I wrote in Islam in the UK, in my site Britain Gallery:
When I first arrived here, the word “halal” was unknown to everybody except the people involved in animal welfare, who knew that the Islamic method of slaughter was bad news indeed for the animals. Now you only have to take a 30-minute drive around London (any part) and you’ll see dozens of Halal signs in shops and restaurants.
It's true that animals should not be killed for food, as vegetarian nutrition is not only adequate but in fact much better for human health than meat eating. It's true that animals always suffer during the process of farming - especially industrial farming -, transport to the point of slaughter, and in the slaughterhouse due to terror and maltreatment. It's true that even so-called "humane" slaughter can sometimes go wrong and animals may be conscious when their throats are cut or they are otherwise killed.
But we can point out all these things and still be opposed to halal and kosher methods of slaughter.
Stunning animals before slaughter is certainly better than not doing that, whatever else is true about farm animals exploitation and suffering.
Sweden has banned ritual methods of slaughter, so this shows that it is a realistic objective in the UK as well.
To find out what ritual slaughter involves, read this post and watch the video.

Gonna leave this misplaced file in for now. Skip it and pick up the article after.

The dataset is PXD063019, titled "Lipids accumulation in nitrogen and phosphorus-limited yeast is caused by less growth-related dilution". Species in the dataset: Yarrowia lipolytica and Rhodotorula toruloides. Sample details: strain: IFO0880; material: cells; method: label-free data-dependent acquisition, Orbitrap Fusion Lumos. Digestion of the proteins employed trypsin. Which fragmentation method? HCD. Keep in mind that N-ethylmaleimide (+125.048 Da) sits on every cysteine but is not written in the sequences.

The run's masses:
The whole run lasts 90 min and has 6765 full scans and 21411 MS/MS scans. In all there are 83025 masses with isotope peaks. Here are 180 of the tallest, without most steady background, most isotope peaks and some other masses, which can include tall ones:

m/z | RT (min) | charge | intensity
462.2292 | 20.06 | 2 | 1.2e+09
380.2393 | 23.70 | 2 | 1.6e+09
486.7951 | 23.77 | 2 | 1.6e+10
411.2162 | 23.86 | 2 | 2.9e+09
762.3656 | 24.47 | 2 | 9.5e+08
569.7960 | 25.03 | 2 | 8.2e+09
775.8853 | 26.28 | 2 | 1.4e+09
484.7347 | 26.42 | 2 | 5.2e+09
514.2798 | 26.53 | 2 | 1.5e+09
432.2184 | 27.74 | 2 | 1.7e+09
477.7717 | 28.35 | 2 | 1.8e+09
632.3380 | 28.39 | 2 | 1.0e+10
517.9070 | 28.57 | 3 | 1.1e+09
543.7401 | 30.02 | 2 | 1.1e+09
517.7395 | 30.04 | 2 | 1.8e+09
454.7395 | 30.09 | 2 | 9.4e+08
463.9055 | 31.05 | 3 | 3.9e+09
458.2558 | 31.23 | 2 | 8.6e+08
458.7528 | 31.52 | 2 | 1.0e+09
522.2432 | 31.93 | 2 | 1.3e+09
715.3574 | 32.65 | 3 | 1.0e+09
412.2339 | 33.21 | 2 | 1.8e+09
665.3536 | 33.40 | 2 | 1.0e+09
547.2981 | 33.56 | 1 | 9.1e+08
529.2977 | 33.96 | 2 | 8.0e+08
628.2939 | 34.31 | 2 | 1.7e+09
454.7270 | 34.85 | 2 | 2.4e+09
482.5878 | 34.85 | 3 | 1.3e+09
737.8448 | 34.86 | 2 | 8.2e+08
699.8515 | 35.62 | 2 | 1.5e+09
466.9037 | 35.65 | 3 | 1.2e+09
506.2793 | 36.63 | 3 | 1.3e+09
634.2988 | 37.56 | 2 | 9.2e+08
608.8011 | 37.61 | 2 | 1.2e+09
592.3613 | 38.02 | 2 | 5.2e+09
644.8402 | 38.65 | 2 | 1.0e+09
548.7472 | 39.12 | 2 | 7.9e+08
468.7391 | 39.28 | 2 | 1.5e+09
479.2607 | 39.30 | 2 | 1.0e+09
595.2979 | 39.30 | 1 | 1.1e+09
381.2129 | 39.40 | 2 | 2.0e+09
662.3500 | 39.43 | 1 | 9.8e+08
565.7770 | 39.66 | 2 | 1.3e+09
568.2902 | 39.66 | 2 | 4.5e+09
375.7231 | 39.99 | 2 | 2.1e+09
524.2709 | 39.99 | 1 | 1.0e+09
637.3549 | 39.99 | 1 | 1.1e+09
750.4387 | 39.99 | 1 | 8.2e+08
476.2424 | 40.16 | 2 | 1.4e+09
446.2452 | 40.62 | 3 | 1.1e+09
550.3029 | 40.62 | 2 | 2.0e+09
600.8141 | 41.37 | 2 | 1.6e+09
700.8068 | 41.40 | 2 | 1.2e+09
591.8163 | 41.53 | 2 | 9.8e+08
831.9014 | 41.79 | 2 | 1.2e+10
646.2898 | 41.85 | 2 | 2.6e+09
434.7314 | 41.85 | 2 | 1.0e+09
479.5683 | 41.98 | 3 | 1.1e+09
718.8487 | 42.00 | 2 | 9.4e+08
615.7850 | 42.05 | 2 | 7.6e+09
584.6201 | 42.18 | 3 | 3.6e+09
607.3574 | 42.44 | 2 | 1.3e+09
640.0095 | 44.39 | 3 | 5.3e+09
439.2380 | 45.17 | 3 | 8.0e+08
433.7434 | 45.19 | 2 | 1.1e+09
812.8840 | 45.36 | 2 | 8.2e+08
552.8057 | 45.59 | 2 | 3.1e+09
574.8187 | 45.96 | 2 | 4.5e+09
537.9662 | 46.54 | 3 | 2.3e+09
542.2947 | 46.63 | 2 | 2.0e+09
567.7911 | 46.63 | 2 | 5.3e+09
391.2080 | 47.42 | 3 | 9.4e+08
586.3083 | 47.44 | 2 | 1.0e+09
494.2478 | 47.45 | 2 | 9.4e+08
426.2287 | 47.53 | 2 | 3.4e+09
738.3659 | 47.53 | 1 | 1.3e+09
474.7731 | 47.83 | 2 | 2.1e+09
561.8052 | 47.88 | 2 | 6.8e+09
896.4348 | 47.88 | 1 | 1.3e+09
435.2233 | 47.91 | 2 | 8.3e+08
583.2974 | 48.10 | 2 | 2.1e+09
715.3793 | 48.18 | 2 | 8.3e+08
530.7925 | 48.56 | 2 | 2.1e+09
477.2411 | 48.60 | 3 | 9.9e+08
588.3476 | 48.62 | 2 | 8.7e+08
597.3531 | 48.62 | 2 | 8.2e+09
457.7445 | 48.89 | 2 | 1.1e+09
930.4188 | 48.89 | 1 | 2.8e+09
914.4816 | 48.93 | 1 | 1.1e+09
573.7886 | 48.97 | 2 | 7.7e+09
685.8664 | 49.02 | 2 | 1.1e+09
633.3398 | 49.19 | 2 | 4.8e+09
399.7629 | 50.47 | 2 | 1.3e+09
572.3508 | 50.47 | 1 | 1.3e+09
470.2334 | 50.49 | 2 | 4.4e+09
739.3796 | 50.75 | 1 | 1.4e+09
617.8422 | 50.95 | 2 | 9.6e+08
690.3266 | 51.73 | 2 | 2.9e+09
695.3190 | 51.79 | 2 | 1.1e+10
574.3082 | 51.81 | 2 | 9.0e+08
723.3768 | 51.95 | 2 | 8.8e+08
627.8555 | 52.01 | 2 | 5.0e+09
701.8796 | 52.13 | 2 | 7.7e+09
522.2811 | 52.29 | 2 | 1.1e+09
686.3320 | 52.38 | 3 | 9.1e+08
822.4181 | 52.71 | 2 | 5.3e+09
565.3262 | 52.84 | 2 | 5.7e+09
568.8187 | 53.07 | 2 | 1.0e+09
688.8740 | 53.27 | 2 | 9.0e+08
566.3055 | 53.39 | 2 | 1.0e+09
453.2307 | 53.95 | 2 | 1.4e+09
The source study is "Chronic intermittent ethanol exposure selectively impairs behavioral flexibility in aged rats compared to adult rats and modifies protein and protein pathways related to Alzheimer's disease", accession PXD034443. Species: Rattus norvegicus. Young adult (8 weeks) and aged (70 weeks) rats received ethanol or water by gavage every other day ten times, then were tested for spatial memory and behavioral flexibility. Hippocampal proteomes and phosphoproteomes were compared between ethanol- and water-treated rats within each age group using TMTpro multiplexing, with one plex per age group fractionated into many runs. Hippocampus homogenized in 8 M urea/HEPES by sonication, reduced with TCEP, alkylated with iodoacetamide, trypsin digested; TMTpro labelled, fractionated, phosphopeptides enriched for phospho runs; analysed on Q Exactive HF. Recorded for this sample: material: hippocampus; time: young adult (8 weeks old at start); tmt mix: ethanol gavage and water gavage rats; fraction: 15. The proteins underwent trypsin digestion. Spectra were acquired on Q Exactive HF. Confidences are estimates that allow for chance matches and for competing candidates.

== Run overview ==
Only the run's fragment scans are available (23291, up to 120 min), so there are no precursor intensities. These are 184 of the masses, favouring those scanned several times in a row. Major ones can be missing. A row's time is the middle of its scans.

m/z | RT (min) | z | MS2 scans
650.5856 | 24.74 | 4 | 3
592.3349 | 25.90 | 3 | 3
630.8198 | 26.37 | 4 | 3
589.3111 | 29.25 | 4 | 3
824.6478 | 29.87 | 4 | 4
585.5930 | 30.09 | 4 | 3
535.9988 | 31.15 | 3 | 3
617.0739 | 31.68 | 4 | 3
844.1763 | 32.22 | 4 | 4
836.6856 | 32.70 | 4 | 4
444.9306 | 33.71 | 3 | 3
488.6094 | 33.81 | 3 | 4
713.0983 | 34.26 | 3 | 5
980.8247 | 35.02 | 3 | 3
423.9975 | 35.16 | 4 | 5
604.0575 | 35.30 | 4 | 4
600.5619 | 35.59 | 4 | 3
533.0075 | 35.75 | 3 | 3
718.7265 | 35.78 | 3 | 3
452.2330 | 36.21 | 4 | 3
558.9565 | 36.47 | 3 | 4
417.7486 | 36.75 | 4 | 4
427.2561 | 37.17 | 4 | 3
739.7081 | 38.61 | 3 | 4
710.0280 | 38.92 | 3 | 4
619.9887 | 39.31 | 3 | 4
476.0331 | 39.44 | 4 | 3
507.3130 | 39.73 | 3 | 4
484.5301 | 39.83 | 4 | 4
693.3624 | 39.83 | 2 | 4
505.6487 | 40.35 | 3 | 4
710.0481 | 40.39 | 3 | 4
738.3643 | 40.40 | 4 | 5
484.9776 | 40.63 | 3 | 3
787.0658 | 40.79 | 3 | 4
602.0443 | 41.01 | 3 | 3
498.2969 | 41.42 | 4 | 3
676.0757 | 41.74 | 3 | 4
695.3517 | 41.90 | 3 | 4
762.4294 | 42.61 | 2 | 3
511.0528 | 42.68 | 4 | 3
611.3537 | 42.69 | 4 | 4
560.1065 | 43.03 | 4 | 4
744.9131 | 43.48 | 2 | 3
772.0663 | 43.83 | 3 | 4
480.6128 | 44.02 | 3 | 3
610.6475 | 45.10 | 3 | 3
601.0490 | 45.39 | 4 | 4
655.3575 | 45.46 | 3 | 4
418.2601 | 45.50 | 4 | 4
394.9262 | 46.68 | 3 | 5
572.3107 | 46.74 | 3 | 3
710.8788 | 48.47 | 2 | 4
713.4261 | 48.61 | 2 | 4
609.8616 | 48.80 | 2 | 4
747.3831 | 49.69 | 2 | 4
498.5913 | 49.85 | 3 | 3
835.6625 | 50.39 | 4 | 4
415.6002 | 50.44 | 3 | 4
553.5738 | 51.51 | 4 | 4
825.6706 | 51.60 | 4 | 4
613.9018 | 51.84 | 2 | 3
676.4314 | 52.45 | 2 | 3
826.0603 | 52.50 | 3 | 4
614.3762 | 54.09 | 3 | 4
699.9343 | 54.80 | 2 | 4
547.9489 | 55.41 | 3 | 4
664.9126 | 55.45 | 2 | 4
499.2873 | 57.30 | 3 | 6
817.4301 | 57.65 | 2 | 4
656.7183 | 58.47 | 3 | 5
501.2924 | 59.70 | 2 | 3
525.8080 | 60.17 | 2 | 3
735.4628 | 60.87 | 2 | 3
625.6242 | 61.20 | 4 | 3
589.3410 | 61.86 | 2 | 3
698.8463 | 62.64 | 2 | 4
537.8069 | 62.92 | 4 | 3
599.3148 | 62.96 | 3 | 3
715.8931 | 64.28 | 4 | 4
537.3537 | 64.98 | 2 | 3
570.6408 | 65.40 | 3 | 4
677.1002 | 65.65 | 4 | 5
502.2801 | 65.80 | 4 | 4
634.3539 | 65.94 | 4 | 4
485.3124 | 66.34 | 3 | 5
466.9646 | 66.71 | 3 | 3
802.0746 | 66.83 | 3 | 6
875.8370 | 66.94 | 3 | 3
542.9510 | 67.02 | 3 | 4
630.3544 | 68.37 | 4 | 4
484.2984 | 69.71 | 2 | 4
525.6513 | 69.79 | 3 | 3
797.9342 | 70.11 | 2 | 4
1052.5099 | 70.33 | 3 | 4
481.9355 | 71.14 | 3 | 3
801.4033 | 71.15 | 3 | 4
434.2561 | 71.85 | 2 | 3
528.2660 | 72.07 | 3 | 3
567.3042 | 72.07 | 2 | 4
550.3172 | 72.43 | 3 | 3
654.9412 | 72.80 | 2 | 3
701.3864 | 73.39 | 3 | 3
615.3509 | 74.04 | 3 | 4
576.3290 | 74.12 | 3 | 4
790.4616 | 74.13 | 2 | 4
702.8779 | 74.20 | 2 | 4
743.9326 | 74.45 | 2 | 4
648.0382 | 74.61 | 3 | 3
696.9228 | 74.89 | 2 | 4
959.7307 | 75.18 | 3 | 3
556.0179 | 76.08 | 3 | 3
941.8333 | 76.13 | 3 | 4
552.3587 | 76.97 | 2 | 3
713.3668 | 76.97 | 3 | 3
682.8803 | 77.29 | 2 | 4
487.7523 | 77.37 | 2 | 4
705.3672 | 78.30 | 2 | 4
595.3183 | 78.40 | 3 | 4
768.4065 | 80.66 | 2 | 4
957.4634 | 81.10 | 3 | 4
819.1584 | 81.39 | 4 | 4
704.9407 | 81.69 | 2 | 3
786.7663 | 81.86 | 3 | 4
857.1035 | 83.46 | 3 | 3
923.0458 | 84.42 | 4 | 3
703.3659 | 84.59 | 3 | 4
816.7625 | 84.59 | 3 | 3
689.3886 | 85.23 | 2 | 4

There is a growing opposition to halal meat among the British people, based on both animal welfare and the just rebellion against being disposessed of the culture and ethics of one's own country.
We should be at the forefront of this protest, which can ony be good for animals because, among other things, will provide a model example of a widespread protest for animal welfare popular among the general public.
This is only one of many ways in which Islam is an obstacle to animal liberation and animal welfare. In the Netherlands, when Muslim politician Hasan Küçük, a Turkish-Dutch representative on The Hague city council for the Islam Democrats, called for a ban on dogs in The Hague, Holland's third-largest city, because dogs are "unclean" in the Islamic legal tradition, it was left to Paul ter Linden, representative of Geert Wilders' PVV on the city council, to reply: "In this country pet ownership is legal. Whoever disagrees with this should move to another country." The Dutch Party for the Animals, whose proposal to make The Hague a dog-friendlier city had prompted Küçük's call for banning dogs, was silent.
Since the number of Muslims in the UK and Europe is doubling faster than you can say "Ramadan", there will be many more times in the future when we'll face this choice: are we going to give in each time? In the long battle ahead are we going to choose political correctness or the animals?